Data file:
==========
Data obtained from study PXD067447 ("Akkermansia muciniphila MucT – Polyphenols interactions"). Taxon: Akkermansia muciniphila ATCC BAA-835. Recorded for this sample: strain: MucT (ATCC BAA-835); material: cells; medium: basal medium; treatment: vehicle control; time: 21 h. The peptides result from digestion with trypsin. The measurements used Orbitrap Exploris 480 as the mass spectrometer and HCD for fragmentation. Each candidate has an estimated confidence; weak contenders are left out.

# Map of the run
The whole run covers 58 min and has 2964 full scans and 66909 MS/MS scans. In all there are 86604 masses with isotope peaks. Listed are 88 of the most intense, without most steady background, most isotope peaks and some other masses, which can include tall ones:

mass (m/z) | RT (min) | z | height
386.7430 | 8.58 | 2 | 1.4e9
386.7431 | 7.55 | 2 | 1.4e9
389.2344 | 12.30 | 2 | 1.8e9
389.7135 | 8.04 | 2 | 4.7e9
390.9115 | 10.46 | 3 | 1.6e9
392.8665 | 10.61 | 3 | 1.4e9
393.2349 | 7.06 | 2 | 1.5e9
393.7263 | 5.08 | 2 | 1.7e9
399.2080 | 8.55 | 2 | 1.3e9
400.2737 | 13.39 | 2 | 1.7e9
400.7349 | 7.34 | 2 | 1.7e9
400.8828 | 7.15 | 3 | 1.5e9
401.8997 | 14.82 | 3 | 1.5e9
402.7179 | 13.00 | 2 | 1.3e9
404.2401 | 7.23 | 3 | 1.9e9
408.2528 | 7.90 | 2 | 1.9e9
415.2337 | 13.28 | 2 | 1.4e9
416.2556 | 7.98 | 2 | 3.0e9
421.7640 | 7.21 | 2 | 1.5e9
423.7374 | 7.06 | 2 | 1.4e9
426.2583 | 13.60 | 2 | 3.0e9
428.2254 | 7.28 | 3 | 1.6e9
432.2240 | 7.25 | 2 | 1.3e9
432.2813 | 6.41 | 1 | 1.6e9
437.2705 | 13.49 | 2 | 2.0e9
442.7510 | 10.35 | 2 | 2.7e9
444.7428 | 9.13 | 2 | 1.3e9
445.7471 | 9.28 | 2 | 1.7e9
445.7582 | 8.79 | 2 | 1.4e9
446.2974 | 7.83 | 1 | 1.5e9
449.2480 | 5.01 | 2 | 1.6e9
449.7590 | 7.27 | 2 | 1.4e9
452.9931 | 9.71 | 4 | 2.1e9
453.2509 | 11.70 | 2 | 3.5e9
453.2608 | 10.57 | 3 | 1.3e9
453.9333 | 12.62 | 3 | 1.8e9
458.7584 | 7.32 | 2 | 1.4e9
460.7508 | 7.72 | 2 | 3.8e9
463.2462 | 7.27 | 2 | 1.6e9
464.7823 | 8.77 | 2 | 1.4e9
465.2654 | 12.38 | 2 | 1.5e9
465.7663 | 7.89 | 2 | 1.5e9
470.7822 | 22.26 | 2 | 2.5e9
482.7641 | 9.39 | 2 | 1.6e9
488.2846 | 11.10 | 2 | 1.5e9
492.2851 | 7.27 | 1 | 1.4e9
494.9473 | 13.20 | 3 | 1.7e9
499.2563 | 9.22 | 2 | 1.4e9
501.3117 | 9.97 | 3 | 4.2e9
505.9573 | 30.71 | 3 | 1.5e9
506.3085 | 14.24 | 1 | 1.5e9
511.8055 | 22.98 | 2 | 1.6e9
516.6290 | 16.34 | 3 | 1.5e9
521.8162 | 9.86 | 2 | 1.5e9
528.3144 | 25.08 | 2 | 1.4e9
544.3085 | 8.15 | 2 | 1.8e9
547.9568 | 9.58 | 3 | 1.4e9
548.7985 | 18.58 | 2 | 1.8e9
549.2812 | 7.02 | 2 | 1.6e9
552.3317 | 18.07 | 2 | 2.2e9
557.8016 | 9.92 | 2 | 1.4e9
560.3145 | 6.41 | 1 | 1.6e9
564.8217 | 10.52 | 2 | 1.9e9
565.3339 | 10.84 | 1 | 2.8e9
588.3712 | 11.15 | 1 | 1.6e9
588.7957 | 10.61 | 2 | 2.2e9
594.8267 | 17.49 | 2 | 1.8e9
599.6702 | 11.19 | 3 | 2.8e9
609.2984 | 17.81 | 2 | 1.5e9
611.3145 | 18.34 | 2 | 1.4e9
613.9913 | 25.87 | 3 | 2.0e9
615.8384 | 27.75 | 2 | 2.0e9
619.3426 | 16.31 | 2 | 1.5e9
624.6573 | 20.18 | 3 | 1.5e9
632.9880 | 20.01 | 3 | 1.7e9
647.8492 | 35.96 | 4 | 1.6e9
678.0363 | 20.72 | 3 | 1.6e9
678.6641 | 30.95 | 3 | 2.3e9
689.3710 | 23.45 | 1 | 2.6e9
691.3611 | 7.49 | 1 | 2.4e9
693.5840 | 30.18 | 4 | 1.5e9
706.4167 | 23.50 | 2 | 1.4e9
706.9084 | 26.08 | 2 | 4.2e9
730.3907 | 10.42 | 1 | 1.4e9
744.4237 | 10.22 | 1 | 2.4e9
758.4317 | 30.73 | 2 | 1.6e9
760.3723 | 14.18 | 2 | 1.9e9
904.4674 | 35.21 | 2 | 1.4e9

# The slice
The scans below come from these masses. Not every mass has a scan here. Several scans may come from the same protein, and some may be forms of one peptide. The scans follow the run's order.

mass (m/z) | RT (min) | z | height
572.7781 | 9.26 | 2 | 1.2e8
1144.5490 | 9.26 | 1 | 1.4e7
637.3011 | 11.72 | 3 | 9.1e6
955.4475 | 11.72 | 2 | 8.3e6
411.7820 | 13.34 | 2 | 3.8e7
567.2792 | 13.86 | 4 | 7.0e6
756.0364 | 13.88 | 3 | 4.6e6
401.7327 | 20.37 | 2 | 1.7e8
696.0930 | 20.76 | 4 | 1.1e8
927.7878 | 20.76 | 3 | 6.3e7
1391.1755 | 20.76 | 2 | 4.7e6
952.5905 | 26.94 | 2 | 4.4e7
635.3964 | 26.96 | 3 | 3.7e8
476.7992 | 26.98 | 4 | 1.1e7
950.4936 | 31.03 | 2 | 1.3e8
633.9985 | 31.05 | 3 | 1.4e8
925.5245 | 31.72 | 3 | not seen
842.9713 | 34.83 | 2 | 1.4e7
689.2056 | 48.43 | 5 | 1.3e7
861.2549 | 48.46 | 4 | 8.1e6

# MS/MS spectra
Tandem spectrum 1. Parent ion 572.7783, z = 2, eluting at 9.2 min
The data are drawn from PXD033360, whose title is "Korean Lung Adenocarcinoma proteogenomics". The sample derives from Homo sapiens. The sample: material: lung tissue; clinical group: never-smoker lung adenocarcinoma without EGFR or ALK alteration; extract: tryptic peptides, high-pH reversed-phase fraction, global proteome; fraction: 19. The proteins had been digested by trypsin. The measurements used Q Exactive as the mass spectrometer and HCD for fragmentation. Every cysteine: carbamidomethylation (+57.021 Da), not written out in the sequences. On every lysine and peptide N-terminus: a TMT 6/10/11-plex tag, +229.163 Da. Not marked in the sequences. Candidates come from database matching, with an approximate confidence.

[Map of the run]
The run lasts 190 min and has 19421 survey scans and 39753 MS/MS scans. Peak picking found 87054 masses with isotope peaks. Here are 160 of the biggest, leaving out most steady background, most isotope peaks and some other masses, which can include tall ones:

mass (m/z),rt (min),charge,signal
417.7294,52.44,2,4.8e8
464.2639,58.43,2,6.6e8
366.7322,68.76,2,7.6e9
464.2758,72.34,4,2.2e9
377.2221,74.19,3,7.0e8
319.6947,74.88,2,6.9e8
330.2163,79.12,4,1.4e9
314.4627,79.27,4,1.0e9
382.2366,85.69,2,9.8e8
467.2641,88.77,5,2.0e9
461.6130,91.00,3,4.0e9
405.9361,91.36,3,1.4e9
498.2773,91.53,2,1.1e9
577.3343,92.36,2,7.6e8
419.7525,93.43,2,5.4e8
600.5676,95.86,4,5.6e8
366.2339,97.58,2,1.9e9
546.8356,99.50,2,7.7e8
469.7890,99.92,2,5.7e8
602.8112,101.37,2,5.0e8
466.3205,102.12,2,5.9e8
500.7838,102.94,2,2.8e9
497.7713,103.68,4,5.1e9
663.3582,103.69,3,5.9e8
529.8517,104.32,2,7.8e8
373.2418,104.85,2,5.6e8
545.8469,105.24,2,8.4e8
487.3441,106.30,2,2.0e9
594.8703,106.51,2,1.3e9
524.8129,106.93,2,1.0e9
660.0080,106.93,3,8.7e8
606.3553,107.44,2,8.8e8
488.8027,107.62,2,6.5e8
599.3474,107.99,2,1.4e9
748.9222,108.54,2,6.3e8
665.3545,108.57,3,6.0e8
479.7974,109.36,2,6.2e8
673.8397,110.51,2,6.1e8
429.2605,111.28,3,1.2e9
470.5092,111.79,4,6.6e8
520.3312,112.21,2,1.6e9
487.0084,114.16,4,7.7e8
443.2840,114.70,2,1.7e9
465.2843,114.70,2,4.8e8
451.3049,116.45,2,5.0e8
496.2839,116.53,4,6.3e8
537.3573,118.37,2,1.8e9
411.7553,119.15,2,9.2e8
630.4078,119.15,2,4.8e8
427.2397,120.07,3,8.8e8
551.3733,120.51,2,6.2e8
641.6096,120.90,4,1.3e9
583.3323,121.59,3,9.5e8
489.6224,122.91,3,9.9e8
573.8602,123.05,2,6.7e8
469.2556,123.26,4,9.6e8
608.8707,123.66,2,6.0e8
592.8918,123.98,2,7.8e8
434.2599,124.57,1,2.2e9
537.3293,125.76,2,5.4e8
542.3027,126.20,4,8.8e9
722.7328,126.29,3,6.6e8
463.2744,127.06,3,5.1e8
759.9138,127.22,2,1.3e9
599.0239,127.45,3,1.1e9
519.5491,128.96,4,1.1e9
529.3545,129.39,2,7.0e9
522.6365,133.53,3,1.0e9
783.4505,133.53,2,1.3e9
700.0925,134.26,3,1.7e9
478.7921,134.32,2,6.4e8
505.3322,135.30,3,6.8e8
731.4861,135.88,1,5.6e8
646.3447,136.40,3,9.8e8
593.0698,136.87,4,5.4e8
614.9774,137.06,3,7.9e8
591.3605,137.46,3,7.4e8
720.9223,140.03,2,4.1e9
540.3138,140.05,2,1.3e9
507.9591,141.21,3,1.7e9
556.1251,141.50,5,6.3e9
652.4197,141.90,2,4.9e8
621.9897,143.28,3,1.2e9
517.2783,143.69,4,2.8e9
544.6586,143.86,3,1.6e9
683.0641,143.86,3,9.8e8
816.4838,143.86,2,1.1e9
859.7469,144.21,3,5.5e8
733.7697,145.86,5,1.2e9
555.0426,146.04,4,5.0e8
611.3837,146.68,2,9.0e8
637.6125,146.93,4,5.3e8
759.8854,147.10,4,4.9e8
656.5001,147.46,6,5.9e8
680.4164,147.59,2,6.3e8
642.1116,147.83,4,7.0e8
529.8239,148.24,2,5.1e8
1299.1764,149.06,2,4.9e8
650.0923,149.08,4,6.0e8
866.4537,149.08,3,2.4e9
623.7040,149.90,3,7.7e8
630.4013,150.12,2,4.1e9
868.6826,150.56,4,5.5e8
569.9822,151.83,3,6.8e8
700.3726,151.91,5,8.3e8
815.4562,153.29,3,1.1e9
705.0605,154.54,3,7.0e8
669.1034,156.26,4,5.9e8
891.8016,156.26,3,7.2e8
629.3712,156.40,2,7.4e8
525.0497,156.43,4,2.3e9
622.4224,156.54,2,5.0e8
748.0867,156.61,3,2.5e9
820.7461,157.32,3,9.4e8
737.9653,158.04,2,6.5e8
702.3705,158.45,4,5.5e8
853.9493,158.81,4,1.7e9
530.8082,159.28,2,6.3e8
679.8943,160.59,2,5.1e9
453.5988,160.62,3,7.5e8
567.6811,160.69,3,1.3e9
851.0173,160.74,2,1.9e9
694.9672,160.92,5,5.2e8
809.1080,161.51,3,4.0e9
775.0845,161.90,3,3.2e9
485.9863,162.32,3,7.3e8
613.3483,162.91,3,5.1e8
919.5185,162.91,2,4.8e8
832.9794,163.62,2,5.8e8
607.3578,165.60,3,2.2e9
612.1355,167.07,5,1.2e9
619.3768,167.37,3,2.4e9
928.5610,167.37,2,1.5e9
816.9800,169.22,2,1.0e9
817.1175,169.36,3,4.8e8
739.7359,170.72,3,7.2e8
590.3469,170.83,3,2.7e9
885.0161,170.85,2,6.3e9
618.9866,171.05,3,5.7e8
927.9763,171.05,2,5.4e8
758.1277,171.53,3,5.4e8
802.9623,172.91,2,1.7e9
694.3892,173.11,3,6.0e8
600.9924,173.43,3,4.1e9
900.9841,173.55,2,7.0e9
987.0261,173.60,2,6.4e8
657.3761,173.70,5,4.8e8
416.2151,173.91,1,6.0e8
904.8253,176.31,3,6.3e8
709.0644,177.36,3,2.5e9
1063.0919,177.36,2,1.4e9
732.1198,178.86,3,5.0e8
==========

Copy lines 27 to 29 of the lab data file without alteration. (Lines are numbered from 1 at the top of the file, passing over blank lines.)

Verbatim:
432.2240 | 7.25 | 2 | 1.3e9
432.2813 | 6.41 | 1 | 1.6e9
437.2705 | 13.49 | 2 | 2.0e9